STUART, JOHN, merchant and office-holder; b. 26 Dec. 1813 in Greenock, Scotland, son of James Stuart and Wilhelmina Matilda Sinclair; m. 15 Feb. 1844 to Louisa Anna Bindon at St John’s, Nfld; d. 19 Dec. 1882 at St John’s.
John Stuart probably came to Newfoundland in the early 1830s to work as a clerk for his father, a partner in the Greenock-based firm of Rennie, Stuart and Company. This firm, which had been active in the Newfoundland fish trade since the 1790s, exported cod to Europe, imported provisions for sale to outport fishermen, and supplied vessels for the seal and whale fisheries. Stuart probably replaced his father as the company’s resident manager in St John’s when the latter retired to Scotland in the late 1830s.
Stuart was a prominent leader in the St John’s commercial community during the 1840s. Between 1842 and 1848 he was a major shareholder in 15 vessels newly registered in Newfoundland. He was a member of the St John’s Chamber of Commerce, a founder and director of the short-lived Newfoundland Bank in 1844, and a director of the St John’s Gas Light Company, which was also formed in 1844. The next year he was one of several merchants appointed at a public meeting to inquire into the best method of supplying water to St John’s. Stuart was also a spokesman for the small, but influential, Scottish community in St John’s. He served as a trustee of the Presbyterian St Andrew’s Church which opened 3 Dec. 1843, and he occupied several executive offices in the Newfoundland Scottish Society between 1839 and 1848. A Conservative in politics, Stuart was appointed to the Legislative Council in November 1845 by Governor Sir John Harvey* to placate the Scottish community, which wanted greater representation on the Executive and Legislative councils, and in the same year he was named by the government to the boards of directors of the St John’s Hospital and the St John’s Academy. Stuart was also a vice-president of the St John’s Turf Club in 1845 and a trustee of the Botanic Gardens in 1848.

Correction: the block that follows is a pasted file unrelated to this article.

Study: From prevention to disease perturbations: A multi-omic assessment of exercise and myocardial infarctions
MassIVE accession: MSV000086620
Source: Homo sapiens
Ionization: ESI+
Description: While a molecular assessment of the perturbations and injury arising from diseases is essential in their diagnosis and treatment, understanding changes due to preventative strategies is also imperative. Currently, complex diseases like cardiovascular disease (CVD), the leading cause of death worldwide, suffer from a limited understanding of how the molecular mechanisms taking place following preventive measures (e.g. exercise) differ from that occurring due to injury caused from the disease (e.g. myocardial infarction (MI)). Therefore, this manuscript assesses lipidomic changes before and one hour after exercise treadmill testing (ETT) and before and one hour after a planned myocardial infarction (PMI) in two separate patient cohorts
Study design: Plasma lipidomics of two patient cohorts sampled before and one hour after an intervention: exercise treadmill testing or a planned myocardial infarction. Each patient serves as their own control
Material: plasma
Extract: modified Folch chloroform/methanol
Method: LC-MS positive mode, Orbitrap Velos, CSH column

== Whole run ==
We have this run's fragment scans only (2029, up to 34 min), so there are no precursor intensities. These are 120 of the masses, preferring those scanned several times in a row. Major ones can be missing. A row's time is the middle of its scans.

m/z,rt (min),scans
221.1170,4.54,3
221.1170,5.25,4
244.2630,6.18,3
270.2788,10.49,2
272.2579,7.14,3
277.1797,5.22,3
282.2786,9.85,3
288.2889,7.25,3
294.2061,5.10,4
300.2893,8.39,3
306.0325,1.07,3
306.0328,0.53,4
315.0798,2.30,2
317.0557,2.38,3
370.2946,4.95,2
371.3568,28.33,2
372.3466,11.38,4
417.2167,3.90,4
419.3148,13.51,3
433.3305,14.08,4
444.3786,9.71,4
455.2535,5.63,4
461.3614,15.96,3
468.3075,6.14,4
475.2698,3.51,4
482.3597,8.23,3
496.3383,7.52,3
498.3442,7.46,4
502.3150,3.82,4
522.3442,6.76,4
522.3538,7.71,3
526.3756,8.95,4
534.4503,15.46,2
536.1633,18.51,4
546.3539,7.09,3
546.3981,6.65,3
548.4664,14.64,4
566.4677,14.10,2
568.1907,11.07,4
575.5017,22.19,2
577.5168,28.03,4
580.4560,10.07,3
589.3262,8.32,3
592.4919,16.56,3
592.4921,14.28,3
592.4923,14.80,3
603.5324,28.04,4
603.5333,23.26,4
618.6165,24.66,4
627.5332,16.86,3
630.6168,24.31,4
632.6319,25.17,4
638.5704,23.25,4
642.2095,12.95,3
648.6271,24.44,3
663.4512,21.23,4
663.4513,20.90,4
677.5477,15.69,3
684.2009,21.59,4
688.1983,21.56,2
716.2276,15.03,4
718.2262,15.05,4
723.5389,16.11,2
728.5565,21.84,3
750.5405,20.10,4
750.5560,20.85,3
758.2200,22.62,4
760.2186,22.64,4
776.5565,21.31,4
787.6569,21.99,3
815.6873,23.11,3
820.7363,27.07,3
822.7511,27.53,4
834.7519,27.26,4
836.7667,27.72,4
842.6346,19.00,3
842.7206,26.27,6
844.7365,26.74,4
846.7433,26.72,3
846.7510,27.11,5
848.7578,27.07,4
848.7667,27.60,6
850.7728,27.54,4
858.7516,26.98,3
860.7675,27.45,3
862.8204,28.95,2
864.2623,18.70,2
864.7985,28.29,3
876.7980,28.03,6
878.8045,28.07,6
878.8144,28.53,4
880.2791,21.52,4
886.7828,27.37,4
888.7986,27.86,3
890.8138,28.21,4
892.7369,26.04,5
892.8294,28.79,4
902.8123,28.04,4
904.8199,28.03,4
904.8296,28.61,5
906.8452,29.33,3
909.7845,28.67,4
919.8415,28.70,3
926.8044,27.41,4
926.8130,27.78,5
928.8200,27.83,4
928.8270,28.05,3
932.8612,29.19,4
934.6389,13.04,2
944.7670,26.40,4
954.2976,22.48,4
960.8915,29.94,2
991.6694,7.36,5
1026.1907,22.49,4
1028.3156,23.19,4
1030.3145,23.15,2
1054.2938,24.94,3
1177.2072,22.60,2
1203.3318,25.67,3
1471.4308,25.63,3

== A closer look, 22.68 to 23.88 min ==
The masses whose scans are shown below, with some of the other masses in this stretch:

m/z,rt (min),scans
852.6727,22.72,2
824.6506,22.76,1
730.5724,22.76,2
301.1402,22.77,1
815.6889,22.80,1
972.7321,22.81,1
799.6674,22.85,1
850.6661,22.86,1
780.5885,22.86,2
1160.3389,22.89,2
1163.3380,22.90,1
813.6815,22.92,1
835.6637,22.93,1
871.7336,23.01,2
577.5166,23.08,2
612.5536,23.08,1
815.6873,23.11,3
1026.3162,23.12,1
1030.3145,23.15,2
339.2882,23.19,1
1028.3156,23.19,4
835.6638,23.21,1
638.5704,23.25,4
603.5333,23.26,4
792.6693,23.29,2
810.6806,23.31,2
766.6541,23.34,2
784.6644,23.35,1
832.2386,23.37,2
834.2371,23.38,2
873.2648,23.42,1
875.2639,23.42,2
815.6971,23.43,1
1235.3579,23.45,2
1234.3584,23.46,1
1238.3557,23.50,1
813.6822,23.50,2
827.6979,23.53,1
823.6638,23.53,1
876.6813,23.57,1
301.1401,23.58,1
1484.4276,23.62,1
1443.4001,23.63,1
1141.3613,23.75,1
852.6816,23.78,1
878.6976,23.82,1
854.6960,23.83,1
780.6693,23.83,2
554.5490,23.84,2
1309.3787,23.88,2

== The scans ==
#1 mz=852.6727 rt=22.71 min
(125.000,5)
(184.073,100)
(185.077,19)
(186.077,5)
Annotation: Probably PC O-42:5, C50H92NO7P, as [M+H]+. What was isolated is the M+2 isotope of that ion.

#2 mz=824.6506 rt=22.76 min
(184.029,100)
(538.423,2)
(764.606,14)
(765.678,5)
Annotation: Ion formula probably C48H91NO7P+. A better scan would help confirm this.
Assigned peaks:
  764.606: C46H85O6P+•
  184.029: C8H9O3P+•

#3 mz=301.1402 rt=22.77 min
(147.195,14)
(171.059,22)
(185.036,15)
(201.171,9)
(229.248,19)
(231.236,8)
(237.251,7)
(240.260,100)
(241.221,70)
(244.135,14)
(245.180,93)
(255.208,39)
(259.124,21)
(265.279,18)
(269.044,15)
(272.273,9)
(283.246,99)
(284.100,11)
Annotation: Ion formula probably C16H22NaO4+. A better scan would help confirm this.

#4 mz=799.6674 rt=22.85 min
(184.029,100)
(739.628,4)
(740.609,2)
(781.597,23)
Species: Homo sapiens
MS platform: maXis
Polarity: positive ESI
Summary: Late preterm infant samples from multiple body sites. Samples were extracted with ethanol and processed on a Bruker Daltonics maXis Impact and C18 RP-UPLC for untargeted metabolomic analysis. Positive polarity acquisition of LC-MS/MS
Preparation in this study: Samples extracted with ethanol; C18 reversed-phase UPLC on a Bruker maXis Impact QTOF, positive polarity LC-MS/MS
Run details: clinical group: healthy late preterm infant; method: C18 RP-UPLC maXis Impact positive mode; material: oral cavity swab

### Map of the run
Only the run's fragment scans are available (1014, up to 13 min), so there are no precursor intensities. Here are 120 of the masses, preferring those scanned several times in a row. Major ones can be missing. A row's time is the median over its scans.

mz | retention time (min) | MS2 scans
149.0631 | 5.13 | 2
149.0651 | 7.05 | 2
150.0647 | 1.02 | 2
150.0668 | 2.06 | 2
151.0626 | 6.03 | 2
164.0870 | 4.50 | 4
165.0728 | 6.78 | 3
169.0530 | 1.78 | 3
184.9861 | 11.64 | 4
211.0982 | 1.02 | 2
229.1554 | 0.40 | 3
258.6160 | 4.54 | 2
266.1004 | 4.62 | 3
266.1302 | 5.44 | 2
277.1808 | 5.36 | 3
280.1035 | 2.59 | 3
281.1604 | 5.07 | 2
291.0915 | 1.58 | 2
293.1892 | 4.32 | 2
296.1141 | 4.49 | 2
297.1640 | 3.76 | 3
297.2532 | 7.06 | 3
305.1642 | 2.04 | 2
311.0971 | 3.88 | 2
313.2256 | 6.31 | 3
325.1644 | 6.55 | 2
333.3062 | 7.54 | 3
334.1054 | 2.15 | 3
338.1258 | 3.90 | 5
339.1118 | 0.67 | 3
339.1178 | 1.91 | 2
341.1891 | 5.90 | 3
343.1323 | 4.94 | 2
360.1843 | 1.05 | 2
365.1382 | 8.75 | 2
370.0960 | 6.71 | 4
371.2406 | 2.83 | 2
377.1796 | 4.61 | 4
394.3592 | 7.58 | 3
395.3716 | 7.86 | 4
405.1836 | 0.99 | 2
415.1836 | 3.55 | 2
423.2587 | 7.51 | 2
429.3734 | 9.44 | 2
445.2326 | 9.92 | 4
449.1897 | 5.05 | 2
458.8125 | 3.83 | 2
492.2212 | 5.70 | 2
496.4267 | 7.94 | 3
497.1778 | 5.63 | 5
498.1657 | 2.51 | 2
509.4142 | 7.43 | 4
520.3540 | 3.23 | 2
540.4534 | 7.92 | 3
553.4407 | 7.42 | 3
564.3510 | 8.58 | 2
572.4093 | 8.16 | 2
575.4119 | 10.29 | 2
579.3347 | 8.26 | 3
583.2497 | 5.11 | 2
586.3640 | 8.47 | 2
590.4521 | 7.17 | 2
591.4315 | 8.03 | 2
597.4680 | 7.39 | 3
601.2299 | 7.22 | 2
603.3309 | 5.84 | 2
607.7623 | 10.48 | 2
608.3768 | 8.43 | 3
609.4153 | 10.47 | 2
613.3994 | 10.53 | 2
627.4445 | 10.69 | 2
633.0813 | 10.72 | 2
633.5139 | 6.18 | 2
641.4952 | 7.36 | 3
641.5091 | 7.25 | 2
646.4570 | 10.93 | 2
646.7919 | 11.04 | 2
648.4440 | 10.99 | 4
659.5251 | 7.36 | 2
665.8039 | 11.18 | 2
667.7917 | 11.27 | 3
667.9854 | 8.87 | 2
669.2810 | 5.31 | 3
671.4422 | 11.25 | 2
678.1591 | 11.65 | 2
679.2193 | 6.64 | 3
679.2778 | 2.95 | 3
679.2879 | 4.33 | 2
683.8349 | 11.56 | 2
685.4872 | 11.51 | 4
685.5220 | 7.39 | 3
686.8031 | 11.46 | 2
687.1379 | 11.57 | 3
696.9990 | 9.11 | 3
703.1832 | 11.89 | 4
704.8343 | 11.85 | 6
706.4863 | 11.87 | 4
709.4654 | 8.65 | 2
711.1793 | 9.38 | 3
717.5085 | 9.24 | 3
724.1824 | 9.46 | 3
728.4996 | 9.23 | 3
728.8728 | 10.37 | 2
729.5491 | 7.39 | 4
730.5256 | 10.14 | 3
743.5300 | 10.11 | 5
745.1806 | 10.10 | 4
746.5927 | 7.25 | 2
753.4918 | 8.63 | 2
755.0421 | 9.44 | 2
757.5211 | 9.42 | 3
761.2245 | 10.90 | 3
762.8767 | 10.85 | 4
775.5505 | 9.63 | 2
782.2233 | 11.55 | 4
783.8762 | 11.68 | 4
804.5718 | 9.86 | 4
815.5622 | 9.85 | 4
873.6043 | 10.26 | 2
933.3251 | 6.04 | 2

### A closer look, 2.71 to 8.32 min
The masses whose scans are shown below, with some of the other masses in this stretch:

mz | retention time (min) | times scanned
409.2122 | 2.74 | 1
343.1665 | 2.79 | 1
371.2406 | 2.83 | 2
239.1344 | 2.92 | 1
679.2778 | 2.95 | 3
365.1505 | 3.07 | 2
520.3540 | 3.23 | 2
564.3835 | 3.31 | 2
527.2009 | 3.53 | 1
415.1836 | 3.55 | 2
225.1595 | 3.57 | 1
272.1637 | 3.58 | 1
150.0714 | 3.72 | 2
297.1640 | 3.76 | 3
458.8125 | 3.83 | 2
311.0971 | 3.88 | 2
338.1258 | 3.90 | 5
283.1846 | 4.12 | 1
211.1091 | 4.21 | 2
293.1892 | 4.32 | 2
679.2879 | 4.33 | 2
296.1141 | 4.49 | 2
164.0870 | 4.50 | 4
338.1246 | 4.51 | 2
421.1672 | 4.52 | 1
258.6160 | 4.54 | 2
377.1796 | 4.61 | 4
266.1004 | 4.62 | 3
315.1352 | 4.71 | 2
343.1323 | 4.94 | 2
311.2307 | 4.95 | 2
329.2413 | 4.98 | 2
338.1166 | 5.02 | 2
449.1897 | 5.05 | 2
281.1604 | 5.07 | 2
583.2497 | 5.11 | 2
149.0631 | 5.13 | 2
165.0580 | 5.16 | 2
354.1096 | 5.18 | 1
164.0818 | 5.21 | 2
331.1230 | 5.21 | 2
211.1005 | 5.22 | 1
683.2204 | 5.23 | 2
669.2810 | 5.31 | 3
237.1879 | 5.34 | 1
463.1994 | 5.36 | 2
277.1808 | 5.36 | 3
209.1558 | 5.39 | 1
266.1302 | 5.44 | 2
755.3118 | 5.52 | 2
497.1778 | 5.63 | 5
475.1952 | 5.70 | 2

Rennie, Stuart and Company experienced financial difficulties after its premises were destroyed in the St John’s fire on 9 June 1846. There followed the disastrous seal fishery of 1848, which affected all but the largest firms such as Bowring Brothers [see Charles R. Bowring], and Stuart declared the company bankrupt in October 1848. A month later he was appointed clerk to the House of Assembly by the governor, John Gaspard Le Marchant*. Like many bankrupt merchants he was able, through business and family connections, to start a new career as a civil servant.
Despite his previous Conservative politics, Stuart was to be non-partisan and respected by all politicians. This respect was clearly demonstrated when the Liberal government of John Kent* made him secretary to the Board of Works on 2 July 1858, an important position because the board was responsible for the management of all public buildings and roads in the colony. Stuart proved to be a thorough and conscientious secretary, but his efficiency was handicapped in the 1870s by a sharply increasing volume of work and the government’s tardiness in providing additional staff. Stuart remained secretary to the Board of Works and clerk to the House of Assembly until his death in 1882 following a long illness.
Cathedral of St John the Baptist (Anglican) (St John’s), Marriage registers, 1835–91 (mfm. at PANL). Maritime Hist. Group Arch., Board of Trade ser. 107–8 (entries for John Stuart). Nfld., Blue book, 1845–82; House of Assembly, Journal, 1832–82. Royal Gazette (St John’s), 1832–82. Business and general directory of Nfld., 1877. Lovell’s province of Newfoundland directory . . . (Montreal), 1871. The Newfoundland almanack . . . , comp. Philip Tocque (St John’s), 1848. Garfield Fizzard, “The Amalgamated Assembly of Newfoundland, 1841–1847” (ma thesis, Memorial Univ. of Newfoundland, St. John’s, 1963). Prowse, Hist. of Nfld. (1895).